Padding the anticipation for DMX’s grand return was Swizz and the entire LOX, who had no qualms in bringing out the special guests as previously advertised. An underrated performer in his own right, Swizz amped up the crowd with some of his production classics such as T.I.’s “Swing Your Rag,” Memphis Bleek’s “Like That,” and Jay Z’s “Jigga My Nigga” (yes, there was a collected holding off the breath amongst the populous that Hov would show — no dice, though) before extending an invitation to his Bronx brethren’s Fat Joe, Remy Ma and French Montana. On instinct, the crowd knew “Lean Back” and “All The Way Up” were on the way and Remy BX even spit a few a capella bars that could be perceived as aimed at you-know-who. Not to be outdone, the Coke Boy ponied up his signature hits in “Pop That” and “Ain’t Worried About Nothin'” before reminding the audience he had a new baby on his hands with the infectious record “Unforgettable.”
And no Swizz Beatz party is complete without a “Drink n my 2 Step,” which protege Cassidy can handle so well. The Philly MC used his guest spot to remind the crowd that his bars are still prison block hard and didn’t see any qualms in making headlines by throwing shots and Lil Yachty, Lil Uzi Vert and Young M.A. He also announced he and Swizz were cooking up an album titled The Crook and The Thief but the former statement resonated with the crowd much deeper.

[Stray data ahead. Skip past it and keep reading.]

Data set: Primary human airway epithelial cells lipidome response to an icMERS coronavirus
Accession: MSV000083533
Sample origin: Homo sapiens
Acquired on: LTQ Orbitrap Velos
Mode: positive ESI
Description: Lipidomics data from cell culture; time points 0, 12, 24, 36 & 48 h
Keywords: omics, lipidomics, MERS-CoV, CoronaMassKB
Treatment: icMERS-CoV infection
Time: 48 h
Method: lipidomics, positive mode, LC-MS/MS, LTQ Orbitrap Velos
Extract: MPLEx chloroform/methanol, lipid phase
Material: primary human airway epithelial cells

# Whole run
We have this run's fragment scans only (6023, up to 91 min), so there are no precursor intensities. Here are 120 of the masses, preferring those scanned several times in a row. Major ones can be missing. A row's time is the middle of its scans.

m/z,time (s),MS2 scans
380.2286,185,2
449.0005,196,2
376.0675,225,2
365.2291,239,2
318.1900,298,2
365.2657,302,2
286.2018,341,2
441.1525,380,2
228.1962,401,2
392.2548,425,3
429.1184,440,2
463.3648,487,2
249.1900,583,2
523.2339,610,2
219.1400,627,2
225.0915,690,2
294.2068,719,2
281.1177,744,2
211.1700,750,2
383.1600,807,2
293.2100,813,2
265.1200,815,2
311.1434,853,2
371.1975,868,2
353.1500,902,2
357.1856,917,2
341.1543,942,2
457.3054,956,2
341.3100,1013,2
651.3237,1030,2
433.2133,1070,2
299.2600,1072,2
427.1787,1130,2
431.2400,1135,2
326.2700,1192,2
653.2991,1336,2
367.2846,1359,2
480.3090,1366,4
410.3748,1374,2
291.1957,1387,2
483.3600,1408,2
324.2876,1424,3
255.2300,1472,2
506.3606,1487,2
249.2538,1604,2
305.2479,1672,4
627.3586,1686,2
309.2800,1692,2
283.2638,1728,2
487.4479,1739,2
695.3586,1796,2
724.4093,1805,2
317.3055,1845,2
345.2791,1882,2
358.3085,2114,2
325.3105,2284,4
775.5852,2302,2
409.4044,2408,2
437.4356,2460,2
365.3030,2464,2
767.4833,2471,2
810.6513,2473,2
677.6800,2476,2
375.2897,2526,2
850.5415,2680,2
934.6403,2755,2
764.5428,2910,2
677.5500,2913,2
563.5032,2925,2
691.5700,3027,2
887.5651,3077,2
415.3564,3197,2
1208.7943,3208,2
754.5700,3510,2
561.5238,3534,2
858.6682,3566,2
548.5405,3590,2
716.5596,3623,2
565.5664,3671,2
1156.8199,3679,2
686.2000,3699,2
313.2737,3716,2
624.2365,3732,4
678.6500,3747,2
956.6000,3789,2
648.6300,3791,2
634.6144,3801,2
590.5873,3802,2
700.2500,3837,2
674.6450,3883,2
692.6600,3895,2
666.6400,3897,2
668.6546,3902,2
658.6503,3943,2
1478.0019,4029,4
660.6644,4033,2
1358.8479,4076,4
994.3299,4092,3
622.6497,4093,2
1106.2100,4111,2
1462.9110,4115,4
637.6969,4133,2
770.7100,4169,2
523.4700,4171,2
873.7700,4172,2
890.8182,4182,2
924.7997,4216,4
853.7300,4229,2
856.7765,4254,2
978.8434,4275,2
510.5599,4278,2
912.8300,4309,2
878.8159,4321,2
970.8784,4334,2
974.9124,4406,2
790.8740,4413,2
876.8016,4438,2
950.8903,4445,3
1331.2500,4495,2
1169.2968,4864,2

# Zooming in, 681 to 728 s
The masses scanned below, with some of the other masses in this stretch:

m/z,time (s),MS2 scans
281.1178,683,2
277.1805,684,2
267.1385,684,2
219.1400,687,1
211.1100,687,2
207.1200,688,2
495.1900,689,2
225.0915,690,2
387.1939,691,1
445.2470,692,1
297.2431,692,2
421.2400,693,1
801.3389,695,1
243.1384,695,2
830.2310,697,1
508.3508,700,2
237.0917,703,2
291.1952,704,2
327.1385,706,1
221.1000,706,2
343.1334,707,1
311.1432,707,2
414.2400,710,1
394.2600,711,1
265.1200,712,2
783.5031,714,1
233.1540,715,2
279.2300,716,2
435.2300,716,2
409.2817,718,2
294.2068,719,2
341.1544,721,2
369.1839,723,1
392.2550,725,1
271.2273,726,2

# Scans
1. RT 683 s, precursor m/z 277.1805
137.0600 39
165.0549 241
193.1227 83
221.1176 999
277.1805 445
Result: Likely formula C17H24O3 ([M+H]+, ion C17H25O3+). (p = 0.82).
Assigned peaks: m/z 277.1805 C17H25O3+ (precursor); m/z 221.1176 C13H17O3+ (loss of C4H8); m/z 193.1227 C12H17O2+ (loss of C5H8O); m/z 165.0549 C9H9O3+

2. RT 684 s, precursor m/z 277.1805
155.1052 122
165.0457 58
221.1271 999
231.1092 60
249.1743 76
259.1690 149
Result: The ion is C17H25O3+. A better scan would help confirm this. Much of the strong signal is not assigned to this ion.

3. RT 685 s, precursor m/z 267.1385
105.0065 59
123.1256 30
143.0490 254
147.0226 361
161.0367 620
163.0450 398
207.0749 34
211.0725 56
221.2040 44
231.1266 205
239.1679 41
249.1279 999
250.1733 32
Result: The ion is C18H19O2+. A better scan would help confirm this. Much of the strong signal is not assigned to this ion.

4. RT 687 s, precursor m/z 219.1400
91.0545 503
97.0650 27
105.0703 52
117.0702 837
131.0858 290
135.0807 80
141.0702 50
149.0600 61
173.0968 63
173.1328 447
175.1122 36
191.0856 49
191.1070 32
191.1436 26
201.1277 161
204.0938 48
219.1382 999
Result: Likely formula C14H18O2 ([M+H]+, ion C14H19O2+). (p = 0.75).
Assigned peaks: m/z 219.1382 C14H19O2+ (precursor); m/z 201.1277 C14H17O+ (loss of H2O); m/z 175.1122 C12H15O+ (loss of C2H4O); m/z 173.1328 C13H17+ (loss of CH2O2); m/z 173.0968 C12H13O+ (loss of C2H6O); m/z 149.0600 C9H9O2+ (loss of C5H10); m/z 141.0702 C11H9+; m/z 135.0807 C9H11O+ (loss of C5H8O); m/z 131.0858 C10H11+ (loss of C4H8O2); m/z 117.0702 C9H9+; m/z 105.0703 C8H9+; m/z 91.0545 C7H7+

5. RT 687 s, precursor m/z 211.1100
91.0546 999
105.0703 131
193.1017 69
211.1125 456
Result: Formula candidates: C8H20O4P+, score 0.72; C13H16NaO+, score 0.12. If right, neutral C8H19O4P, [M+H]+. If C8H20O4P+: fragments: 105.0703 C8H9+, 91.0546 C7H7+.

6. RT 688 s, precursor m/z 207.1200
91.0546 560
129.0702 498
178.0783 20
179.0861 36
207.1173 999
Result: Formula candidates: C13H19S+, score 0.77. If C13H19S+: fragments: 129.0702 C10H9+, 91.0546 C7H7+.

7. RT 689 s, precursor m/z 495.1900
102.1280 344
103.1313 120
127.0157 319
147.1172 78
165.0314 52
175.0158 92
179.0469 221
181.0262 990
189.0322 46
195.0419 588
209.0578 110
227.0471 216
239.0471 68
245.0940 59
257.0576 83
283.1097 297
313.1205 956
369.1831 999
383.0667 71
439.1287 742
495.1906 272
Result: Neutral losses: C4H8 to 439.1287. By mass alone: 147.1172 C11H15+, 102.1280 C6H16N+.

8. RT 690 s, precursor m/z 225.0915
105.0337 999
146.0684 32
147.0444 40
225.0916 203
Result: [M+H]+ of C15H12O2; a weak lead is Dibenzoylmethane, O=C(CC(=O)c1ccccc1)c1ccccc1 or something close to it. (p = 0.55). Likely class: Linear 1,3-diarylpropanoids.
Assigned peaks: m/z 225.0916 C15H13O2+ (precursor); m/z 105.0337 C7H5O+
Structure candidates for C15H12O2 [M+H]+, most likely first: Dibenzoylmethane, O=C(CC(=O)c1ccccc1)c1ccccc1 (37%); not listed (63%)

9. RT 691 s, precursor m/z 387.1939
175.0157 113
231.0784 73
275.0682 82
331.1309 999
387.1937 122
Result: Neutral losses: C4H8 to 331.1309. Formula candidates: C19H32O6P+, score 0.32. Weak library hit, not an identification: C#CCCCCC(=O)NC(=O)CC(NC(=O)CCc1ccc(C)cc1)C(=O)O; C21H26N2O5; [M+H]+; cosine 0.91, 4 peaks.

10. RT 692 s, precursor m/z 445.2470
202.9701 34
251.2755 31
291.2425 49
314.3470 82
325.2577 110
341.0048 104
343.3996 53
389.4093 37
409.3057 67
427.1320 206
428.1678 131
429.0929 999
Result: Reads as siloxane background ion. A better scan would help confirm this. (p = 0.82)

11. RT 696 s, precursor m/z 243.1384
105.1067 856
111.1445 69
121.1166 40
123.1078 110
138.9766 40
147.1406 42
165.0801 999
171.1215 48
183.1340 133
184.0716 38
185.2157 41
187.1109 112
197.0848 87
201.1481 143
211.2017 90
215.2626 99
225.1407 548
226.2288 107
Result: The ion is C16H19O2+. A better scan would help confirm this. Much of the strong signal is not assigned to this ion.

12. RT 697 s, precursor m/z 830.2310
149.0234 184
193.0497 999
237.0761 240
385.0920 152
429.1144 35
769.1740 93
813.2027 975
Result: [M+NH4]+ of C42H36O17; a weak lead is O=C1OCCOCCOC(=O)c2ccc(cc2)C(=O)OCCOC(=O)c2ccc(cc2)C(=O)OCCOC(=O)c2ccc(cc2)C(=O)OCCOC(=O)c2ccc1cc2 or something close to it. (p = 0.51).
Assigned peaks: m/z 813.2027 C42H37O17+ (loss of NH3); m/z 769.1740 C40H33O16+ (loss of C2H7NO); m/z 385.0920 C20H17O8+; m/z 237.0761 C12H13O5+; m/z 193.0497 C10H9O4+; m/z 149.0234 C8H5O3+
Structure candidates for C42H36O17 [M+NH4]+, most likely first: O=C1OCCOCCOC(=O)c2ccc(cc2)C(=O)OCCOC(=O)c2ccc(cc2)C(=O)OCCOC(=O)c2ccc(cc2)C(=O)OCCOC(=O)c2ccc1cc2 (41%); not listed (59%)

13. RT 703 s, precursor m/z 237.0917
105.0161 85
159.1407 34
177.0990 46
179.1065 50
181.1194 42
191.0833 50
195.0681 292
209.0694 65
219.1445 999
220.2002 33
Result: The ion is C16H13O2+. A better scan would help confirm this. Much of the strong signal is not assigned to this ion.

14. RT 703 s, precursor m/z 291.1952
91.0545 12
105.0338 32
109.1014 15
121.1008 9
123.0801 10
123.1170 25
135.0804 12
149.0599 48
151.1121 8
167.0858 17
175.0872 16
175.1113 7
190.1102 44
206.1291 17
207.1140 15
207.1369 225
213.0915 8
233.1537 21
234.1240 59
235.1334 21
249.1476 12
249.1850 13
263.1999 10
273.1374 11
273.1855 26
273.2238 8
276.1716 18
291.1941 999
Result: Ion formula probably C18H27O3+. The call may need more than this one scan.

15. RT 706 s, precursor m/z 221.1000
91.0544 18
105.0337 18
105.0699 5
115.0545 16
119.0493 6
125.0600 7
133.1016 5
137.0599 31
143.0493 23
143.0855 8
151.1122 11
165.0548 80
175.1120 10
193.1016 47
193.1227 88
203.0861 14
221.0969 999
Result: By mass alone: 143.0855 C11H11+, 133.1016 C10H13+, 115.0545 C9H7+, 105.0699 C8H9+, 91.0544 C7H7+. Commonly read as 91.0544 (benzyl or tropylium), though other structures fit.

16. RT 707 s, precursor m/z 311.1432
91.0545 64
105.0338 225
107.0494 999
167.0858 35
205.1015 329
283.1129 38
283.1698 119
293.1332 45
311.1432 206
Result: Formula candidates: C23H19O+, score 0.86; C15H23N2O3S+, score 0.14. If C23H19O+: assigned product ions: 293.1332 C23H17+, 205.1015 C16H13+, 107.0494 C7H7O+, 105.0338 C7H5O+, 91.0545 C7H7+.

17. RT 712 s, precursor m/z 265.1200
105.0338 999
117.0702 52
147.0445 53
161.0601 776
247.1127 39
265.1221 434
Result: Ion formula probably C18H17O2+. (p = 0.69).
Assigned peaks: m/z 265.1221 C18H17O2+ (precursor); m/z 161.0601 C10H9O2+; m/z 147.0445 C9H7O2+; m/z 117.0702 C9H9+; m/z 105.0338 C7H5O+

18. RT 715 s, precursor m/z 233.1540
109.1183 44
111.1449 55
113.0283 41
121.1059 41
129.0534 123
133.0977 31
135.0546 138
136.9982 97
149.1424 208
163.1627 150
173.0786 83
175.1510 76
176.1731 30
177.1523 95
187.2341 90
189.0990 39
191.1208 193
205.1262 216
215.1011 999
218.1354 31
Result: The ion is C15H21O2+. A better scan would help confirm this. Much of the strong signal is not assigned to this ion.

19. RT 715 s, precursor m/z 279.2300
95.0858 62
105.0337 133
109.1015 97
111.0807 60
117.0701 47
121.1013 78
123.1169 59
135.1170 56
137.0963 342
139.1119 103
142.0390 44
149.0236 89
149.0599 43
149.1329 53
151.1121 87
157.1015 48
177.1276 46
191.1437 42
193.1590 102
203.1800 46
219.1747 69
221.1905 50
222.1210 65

Fresh off their nationwide tour and Roc Nation christening, The LOX looked beyond confident as they ran through unforgettable numbers like “Fuck You,” “All About The Benjamins” and “2 Guns Up”. The Yonkers trio also didn’t forget they were in the birthplace of Biggie Smalls (among countless other rap staples) and gave the stage to the hometown heroes of yesterday in M.O.P. and Junior Mafia (sans Lil Kim) as well as Uncle Murda, who obviously isn’t letting off the throttle anytime soon. There was also a brief cameo of Akon who jumped the gun on his cue during his classic duet with Styles P, “Locked Up.”
With all the boxes checked save for the main event, fans booed onlookers who took their sweet time in getting off the stage as DMX perceivably mentally prepared himself in the shadows. After more than 20 minutes removed from The LOX’s performance, the emotional montage of the Dark Man X’s glory days graced the stadium’s monitors as the opening chimes of the It’s Dark and Hell Is Hot opening intro crept in. The Dog burst on the stage a tad bit early but his enthusiasm was respectable all the same. It didn’t take long for the beat to flip into the classic album cut, “Some X Shit” but it didn’t move the crowd whatsoever. After several hours of Ruff Ryders giving their all into the mic, X was out there working with a busted device. An impromptu switcharoo didn’t help matters and you could hear casual conversations throughout the Barclays despite the blaring horns of the “Ruff Ryders’ Anthem,” one of the best rap songs to ever grace the soundwaves.
An apparently woozy X spent time rambling about his faith, felonies and how the loads of “bitches he fucked” couldn’t compare to rocking an arena full of people who loved him, but it would have been great had they heard him all the same. Mid-performance, the concertgoers begin to remove themselves from the premises with the integral knowledge they could beat the rush and wouldn’t be afflicted with FOMO.
Such a legacy deserves better.